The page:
United States of Aging: Boomers’ Optimism for Retirement Doesn’t Always Match Reality

Despite widespread optimism among older adults regarding aging and their future quality of life, not all are actually prepared for either the health or financial challenges they’ll likely face in old age, finds a June 2012 survey from the National Council on Aging, UnitedHealthcare, and USA TODAY.

A majority (70%) of the 2,250 U.S. adults aged 60 and older interviewed for the inaugural United States of Aging Survey said the past year of their lives has been normal or better than normal, and more than three-quarters of the 60-69 group expect their quality of life to stay the same or improve in the next five to ten years.

Nationally, 69% of respondents said they were somewhat or very confident that their financial plan is sufficient to last all through retirement, and 64% don’t have difficulty paying their monthly living expenses.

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But not everyone is confident their finances will last as long as they need them to, as 15% of surveyed seniors think their money will run out in retirement, and 8% don’t actually have a financial plan for retirement. Another significant chunk of respondents, at about 25%, reported that they’re currently having trouble with monthly living expenses, while a third said they won’t be able to afford future long-term care services.

Concerns about financial instability were seen most often in the 40% of survey respondents with incomes that are considered low to moderate, at about $30,000 or less a year, notes the National Council on Aging. Nearly half of this group isn’t confident their income will cover their monthly expenses in the next five to ten years.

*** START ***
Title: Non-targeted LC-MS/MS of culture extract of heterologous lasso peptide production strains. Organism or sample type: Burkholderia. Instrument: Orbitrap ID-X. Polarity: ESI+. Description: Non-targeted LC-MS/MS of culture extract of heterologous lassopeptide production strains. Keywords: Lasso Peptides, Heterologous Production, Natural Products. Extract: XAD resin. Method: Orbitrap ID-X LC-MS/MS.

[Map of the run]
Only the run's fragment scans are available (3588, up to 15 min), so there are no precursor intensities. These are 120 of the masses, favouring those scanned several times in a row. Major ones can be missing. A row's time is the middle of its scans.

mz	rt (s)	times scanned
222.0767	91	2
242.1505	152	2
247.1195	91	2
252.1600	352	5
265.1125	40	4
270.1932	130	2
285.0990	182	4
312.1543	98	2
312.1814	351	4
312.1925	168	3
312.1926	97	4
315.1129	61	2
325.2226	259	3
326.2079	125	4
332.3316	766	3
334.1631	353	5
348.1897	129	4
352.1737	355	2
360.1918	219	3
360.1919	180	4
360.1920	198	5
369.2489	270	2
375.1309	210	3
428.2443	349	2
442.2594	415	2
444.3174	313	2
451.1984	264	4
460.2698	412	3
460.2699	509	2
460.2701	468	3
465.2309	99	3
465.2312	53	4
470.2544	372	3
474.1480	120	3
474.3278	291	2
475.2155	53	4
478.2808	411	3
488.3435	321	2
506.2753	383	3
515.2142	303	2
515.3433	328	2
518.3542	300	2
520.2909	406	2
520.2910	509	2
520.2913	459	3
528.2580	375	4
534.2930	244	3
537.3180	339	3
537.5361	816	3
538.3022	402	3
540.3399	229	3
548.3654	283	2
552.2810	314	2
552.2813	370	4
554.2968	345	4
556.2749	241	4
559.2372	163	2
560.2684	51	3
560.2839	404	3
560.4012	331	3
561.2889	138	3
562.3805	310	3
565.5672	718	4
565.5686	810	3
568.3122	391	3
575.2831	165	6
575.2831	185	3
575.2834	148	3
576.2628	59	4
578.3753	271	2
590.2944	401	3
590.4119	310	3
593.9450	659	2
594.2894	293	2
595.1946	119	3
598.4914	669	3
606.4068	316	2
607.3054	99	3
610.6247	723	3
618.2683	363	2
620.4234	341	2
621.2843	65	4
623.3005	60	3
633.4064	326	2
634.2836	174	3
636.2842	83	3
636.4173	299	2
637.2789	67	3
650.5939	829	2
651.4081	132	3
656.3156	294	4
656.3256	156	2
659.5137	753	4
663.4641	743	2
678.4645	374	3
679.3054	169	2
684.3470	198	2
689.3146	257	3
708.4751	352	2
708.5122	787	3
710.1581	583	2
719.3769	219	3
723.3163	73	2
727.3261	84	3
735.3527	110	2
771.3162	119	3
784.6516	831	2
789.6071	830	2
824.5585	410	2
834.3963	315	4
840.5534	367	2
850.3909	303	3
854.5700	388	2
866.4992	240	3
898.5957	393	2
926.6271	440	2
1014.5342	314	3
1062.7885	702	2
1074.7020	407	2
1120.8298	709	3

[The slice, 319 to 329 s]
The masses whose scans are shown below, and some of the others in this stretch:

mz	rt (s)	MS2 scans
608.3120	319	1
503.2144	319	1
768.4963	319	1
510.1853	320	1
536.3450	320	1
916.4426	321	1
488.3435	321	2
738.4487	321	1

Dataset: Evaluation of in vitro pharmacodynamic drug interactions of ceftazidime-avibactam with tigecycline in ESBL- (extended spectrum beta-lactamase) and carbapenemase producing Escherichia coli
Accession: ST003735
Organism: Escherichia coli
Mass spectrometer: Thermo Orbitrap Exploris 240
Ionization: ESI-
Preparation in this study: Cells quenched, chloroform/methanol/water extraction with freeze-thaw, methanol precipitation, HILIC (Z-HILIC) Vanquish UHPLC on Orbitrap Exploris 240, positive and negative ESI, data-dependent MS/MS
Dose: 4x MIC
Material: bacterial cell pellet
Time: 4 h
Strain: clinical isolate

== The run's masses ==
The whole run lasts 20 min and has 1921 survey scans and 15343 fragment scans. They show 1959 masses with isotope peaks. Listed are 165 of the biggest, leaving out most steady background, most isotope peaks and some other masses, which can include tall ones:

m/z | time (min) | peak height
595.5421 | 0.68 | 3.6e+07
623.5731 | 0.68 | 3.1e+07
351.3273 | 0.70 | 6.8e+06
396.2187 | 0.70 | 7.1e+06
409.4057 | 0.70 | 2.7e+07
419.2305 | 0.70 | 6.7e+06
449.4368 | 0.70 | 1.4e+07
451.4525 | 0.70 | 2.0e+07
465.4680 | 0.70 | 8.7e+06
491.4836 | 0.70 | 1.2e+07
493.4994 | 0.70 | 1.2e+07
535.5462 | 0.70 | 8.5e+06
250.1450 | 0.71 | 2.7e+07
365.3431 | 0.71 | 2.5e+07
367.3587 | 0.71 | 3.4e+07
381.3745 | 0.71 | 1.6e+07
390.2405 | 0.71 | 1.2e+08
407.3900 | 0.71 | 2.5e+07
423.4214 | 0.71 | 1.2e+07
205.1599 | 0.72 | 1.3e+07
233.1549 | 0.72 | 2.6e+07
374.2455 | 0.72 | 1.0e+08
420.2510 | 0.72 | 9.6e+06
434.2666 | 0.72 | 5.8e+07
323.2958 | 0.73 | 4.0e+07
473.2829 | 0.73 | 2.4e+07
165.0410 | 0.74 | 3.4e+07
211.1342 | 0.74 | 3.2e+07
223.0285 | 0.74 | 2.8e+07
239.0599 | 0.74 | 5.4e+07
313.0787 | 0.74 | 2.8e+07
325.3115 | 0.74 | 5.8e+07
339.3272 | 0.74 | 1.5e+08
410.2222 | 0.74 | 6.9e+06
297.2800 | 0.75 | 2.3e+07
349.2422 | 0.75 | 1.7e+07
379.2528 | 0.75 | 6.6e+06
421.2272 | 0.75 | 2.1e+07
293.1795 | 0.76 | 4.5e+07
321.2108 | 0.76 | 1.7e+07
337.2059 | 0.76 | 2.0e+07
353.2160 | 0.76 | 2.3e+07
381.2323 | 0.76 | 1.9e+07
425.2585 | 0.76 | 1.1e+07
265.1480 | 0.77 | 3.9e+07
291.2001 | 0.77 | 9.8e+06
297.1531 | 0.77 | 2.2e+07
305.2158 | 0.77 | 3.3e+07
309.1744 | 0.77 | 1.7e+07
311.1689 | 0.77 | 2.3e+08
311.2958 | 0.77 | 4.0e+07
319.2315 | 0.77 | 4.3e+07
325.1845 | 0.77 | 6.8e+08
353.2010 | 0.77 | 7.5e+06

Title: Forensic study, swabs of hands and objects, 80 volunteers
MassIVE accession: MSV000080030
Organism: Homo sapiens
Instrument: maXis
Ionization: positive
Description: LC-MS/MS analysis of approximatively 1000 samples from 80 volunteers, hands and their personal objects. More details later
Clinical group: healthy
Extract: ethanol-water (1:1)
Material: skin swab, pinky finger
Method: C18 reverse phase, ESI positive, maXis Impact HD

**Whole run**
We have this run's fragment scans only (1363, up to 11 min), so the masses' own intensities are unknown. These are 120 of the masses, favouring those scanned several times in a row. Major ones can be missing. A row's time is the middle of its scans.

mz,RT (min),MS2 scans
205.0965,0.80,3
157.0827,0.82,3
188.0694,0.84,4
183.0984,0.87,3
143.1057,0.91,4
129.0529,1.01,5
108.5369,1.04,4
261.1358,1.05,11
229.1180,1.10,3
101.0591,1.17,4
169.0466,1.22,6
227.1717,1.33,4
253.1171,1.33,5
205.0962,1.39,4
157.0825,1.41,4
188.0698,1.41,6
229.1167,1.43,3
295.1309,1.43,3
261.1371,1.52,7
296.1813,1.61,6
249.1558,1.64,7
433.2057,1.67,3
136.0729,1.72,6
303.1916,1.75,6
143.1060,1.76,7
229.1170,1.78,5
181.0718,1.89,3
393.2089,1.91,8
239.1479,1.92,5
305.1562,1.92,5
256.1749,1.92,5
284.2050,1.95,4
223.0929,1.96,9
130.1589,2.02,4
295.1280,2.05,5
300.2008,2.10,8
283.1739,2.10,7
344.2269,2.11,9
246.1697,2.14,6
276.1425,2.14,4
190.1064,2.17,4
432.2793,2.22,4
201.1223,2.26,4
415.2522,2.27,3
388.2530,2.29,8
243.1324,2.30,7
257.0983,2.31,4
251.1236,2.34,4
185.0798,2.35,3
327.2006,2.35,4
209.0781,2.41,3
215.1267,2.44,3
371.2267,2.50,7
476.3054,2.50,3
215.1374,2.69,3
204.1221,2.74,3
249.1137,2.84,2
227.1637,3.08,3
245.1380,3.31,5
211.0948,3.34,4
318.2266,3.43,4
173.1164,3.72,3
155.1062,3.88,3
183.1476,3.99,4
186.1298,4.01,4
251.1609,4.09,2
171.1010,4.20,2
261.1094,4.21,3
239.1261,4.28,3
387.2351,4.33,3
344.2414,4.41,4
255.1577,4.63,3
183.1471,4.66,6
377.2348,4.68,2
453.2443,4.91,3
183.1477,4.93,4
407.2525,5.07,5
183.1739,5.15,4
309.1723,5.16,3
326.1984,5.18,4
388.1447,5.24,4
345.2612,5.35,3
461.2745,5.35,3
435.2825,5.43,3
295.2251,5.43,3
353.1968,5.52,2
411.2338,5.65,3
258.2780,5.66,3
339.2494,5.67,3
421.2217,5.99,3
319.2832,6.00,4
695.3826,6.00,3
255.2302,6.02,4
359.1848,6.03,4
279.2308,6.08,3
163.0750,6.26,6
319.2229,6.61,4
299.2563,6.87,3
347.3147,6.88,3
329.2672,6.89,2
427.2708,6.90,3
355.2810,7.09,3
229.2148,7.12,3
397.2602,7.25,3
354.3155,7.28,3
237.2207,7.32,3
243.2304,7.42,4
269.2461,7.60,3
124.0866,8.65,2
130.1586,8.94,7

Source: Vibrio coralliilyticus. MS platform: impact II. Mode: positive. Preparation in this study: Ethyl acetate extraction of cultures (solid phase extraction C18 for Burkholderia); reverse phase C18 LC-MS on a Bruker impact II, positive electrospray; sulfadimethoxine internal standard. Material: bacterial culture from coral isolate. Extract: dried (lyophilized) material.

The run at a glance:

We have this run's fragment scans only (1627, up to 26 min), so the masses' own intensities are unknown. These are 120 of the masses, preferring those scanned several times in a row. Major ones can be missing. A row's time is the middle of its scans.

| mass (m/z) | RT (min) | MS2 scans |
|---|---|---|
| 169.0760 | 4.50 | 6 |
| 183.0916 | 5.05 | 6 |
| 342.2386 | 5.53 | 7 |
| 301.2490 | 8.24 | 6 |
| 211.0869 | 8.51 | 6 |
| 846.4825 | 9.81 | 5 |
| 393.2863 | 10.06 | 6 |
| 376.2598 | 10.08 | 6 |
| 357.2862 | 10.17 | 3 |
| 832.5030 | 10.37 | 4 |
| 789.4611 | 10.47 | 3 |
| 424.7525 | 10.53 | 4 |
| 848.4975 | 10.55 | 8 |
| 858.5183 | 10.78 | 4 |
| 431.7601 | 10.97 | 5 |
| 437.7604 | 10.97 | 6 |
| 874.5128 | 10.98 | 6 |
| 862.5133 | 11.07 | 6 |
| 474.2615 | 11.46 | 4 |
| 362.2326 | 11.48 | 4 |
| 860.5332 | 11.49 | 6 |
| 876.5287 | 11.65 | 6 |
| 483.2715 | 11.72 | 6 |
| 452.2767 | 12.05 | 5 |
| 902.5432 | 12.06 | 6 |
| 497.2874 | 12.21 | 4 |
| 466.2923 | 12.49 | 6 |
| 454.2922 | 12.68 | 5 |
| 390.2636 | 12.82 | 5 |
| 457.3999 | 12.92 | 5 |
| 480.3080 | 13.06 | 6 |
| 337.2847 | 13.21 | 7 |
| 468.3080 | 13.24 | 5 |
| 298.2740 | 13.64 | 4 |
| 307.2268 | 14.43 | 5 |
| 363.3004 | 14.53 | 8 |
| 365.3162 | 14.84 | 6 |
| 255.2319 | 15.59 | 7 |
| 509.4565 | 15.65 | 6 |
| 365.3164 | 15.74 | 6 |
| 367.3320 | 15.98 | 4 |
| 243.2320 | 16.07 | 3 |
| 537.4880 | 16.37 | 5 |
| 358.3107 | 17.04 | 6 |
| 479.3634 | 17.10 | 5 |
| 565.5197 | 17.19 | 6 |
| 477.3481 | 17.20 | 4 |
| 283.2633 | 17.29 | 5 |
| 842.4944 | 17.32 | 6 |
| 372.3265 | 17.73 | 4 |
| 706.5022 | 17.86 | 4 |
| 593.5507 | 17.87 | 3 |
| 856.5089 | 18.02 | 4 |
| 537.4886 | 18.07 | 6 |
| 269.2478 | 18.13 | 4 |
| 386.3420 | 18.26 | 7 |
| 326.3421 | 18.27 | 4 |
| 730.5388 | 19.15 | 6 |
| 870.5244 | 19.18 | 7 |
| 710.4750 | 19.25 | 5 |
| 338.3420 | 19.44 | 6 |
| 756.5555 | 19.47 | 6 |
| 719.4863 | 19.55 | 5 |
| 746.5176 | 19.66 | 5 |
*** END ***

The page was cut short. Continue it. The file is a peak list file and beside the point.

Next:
“The most vulnerable older adults, who are also most in need of health care, economic help and support services to remain independent and ‘age in place,’ are the least confident they will be able to get the help they need,” said Rick Birkel, Ph.D., acting senior vice president, healthy aging, and director of the NCOA’s Self-Management Alliance.

While there are underlying concerns regarding financial security in retirement among certain demographic sectors of older adults, many boomers who have not yet retired believe they’ll be ready—whether that’s realistic or not.

A recent survey of people aged 55 and older who have not yet retired, conducted by national homebuilder PulteGroup, Inc. (NYSE:PHM), found that 61% plan to retire in the next 10 years, and that nearly half believe they’re financially prepared to retire in the same time period they had originally planned on, despite the economic downturn.

Economy-spurred financial challenges notwithstanding, many older adults don’t think they need to put off retirement and believe they’re ready, said Deborah Meyers, senior vice president of PulteGroup.

Other studies haven’t revealed quite the same attitudes as those in the PulteGroup survey. An AARP “anxiety index” surveying 50+ voters reveals economic issues will have a lot of impact in this year’s presidential and congressional elections.

For non-retired boomers, retirement has a pessimistic tinge. Nearly three-quarters of survey respondents believe they’ll have to delay retirement, and nearly two-thirds worry they won’t have enough to retire.

Fully half of these voters, at 50%, don’t think they’ll ever be able to retire, while nearly 60% believe the economic downturn will force them to rely more on Social Security and Medicare.

Research from the Center for Retirement Research at Boston College finds that slightly more than half of today’s workers are at ‘at risk’ of being able to maintain their current standards of living in retirement—and that’s using relatively conservative assumptions, says Andrew Eschtruth, the Center’s associate director for external relations. That means the number of ‘at risk’ households could actually be higher.

People are living longer and many of them have a positive outlook on their future, according to the NCoA/UnitedHealthcare/USA TODAY and PulteGroup surveys. Ultimately, though, while many seniors may feel confident going forward, not all of them have realistic expectations of what their retirement might look like, especially in terms of health and finances.

View the Topline Results from The United States of Aging survey.

Written by Alyssa Gerace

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